Article by Jenn Marr
Founded in 2009 by Andrea Graham (also known by her moniker The Librarian) and Liz Thomson, the Canada-based Bass Coast Festival celebrates its 10th year next month, taking place from July 12 – 15 in the natural beauty of British Columbia’s Nicola Valley. This eclectic festival capped at roughly 4,000 attendees is artist owned and operated; and with its emphasis on bass-heavy genres and sonic perfection in the form of its exclusive use of PK Sound, it has garnered a forward-thinking reputation that has continued to push the boundaries on what it means to bring together thousands of individuals in an intimate celebration of music and arts.
Unlike many festivals that have succumbed to the economic downswing generally occurring in the industry this past year, Bass Coast has continued to be a beacon of light to festival goers in the bass music community, with an express intention of introducing its audience to new things and encouraging open mindedness in all.
This year, Bass Coast is not only standing out with its hard hitting lineup featuring everywhere from up and coming local talent to major players anointed in the scene such as G Jones, Deft, Barclay Crenshaw, Alix Perez, Denis Sulta and Sam Binga, its 2019 theme of “Duality” represents a promise from its organizers of a thoughtful and nuanced approach to the festival experience.
In a world of duality
Where opposite forces exist
In nature, in ourselves
In contrast, in balance
What dark is to light
Introduced to the world by a strikingly designed video presenting the above statements in prominent text, the theme of Duality shows a conscious recognition of the tension that exists within us all, in particular with respect to electronic music and the experience thereof.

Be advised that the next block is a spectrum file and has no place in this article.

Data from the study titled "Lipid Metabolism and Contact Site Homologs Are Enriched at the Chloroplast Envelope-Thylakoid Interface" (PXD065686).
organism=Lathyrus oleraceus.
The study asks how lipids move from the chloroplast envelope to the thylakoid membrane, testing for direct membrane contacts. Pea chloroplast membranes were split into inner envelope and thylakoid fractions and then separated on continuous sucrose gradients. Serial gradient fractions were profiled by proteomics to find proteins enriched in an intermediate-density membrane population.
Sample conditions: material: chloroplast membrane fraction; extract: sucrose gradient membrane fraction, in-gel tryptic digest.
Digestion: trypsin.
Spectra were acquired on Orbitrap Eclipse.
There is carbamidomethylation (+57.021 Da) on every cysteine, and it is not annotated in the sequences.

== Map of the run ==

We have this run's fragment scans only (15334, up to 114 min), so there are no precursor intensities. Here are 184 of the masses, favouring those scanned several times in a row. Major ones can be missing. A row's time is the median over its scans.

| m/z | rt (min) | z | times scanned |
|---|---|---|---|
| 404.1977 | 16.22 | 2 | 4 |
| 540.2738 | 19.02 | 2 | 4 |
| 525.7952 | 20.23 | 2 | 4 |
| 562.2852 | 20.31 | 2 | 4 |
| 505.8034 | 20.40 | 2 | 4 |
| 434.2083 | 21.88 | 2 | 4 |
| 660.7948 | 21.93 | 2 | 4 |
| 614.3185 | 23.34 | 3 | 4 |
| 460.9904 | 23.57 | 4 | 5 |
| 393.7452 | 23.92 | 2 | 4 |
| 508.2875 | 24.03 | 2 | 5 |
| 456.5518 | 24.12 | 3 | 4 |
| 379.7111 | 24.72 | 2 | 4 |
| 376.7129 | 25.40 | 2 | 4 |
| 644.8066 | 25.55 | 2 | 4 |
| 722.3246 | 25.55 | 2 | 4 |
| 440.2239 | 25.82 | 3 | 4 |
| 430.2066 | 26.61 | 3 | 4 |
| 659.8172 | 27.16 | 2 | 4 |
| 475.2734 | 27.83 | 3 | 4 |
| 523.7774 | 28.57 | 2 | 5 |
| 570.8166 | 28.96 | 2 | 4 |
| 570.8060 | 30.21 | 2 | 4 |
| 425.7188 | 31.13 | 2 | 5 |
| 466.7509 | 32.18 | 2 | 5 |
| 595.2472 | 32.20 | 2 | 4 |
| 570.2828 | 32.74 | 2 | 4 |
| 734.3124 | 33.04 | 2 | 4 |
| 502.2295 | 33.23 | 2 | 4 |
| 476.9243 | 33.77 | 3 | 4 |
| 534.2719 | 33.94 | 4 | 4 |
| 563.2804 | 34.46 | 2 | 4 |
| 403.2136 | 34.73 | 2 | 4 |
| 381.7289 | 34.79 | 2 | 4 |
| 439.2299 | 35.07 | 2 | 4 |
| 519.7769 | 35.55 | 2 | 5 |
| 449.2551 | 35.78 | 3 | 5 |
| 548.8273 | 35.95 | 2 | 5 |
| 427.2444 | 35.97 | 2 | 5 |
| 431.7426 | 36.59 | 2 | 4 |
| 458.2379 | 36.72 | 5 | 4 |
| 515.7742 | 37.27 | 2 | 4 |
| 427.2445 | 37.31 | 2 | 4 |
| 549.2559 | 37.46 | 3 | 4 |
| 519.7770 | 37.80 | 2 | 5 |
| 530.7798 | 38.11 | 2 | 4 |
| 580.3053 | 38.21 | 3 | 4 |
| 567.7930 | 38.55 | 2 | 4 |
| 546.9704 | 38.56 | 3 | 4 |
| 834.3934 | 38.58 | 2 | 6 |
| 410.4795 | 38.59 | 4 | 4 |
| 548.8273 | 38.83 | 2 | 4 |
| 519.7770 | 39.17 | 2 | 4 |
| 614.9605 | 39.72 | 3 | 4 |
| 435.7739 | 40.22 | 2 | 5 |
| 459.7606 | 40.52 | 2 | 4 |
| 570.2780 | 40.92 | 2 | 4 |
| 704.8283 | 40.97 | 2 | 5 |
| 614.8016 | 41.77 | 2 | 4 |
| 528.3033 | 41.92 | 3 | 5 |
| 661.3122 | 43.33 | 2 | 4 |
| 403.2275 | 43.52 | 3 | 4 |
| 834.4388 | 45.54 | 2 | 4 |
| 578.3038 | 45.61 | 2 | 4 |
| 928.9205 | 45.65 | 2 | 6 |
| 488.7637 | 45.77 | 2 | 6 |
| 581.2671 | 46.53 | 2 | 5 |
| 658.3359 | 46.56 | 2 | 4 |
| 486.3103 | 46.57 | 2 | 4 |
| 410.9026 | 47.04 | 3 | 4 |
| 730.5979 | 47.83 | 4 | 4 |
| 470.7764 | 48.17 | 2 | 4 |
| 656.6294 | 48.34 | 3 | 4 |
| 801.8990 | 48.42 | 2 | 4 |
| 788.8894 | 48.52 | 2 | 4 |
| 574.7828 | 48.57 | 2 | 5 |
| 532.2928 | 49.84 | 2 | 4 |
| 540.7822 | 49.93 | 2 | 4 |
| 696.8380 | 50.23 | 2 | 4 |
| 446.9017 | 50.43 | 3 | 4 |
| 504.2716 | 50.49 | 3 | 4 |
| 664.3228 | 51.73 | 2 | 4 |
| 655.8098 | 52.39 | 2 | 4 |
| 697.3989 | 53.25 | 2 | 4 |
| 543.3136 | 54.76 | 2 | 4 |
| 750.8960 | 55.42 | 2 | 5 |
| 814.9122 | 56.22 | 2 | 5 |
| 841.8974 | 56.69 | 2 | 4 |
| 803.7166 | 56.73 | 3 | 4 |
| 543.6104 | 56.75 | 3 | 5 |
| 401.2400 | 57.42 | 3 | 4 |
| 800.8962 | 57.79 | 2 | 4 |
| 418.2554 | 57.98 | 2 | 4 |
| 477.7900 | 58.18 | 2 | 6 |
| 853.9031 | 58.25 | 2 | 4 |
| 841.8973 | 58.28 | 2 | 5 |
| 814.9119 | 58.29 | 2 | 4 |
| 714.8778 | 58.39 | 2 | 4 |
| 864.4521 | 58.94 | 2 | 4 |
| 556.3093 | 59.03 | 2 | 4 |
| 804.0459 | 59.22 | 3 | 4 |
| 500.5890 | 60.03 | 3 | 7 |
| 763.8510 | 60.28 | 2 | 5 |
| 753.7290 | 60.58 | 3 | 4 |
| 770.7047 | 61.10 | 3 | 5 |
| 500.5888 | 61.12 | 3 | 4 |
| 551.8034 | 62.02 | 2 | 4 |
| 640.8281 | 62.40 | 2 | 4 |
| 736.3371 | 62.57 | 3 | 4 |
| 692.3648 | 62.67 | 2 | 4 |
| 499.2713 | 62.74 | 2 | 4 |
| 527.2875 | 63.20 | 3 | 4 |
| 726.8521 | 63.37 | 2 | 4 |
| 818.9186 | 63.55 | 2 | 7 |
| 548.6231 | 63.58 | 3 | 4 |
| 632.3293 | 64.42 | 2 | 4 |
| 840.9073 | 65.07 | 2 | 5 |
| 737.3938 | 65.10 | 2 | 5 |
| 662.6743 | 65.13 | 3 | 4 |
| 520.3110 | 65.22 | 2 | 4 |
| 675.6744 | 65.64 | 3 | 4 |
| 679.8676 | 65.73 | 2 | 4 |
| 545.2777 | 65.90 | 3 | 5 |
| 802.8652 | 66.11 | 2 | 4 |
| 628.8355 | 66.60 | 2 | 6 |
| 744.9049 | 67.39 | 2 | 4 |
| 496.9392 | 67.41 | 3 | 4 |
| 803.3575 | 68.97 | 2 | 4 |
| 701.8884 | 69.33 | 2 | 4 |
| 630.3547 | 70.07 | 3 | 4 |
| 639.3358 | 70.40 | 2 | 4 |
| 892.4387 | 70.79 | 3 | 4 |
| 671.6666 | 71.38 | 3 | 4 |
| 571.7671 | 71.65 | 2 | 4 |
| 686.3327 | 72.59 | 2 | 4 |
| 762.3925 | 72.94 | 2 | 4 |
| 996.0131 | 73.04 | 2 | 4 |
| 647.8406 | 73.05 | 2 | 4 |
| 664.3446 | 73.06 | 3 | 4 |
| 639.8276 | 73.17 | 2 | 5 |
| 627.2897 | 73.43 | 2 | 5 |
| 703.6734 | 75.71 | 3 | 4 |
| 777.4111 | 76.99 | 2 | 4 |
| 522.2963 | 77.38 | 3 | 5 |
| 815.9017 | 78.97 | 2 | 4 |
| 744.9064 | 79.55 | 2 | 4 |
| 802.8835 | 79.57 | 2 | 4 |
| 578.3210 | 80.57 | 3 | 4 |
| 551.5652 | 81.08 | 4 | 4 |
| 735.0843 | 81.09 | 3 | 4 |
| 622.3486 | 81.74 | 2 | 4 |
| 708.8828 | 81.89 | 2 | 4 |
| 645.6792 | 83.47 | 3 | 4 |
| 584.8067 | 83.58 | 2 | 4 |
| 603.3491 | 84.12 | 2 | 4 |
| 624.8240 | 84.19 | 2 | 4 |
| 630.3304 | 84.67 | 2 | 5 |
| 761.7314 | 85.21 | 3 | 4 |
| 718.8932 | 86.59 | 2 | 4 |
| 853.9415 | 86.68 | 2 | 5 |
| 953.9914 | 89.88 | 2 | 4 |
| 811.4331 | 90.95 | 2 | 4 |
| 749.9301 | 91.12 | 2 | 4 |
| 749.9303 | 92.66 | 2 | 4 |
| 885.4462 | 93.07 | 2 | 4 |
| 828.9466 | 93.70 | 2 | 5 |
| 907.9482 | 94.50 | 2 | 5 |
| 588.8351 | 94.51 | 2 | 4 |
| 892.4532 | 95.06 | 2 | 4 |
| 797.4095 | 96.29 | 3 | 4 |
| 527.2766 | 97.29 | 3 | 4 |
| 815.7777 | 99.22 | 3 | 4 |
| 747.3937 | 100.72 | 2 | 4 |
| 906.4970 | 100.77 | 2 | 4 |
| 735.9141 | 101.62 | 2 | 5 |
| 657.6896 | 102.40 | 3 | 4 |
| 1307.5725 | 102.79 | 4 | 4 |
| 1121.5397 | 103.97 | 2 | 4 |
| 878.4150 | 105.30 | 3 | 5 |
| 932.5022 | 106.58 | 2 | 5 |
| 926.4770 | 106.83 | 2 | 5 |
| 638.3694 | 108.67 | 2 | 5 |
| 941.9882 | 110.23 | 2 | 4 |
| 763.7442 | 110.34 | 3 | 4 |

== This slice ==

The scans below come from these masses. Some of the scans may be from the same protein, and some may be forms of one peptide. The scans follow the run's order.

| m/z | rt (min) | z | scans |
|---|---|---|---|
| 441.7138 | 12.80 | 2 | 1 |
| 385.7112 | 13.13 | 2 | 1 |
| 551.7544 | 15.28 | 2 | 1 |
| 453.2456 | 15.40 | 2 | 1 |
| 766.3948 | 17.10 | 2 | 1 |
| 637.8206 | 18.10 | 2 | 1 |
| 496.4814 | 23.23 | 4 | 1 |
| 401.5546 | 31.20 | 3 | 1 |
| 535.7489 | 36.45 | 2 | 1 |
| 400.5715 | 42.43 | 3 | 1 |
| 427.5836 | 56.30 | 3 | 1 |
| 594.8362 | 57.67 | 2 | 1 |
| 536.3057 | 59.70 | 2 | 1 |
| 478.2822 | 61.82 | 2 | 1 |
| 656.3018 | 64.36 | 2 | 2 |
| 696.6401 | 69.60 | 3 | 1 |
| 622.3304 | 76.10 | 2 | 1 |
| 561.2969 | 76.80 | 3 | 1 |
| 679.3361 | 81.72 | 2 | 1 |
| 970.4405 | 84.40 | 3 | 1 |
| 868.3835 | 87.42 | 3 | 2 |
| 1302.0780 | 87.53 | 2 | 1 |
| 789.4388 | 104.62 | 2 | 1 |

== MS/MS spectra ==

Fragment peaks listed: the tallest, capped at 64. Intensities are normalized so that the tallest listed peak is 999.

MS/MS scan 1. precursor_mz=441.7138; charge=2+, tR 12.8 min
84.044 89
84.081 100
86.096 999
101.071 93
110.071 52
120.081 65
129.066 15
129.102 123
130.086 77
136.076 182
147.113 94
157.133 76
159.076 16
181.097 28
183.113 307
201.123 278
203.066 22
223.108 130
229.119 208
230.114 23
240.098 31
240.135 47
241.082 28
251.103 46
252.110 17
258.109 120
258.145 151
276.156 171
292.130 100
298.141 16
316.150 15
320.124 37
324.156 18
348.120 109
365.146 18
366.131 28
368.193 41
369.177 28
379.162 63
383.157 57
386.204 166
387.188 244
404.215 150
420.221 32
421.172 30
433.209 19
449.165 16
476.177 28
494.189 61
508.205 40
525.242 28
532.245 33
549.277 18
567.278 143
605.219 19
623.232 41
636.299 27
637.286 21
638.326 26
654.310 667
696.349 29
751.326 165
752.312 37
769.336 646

On the one hand, there is the ever-present deep reverence and respect for the art that is embodied, yet on the other hand there is an inherent need for revelry and, for lack of a better term, silliness in its enjoyment. Bass music as its own entity, and people as individuals, all encompass duality that must be both celebrated and tempered. As the organizers put it, our dual sides must be held in contrast but also in balance. This year’s Duality theme is an exciting promise from Bass Coast Festival of the exploration of these concepts through visuals and sound.
The thoughtfulness of the theme behind Bass Coast 2019 comes as no surprise. Over the years, Bass Coast has brought attention to itself for imposing critical thought both on itself and its attendees. For example, in 2014 it was the first North American festival to put in place a widespread ban on Native American headdresses – a policy that continues today and has grown to a ban on any items which may be construed as cultural appropriation. Needless to say, the music community that will flock to this annual gathering is eager to see how the theme of Duality will play out against this considerate backdrop.
Held in high regard by attendees and artists alike, Bass Coast is an international exhibition of electronic music and art, a distinguished platform for Canadian artists and a destination for innovative international talent, captured well by a Resident Advisor review which described it as a “DIY endeavor founded and run by women with no sponsors or corporate presence whatsoever, it’s a unique fixture in a region already known for its plethora of festivals”.
Bass Coast Festival is an age 19+ on-site camping festival. This year it features 120+ international and local artists, immersive audio-visual environments each with sound design by PK Sound, various workshops and 50+ original art installations. For more information, learn more at the Bass Coast Festival website and also check back here for our forthcoming article highlighting its workshop and Art Grant programming!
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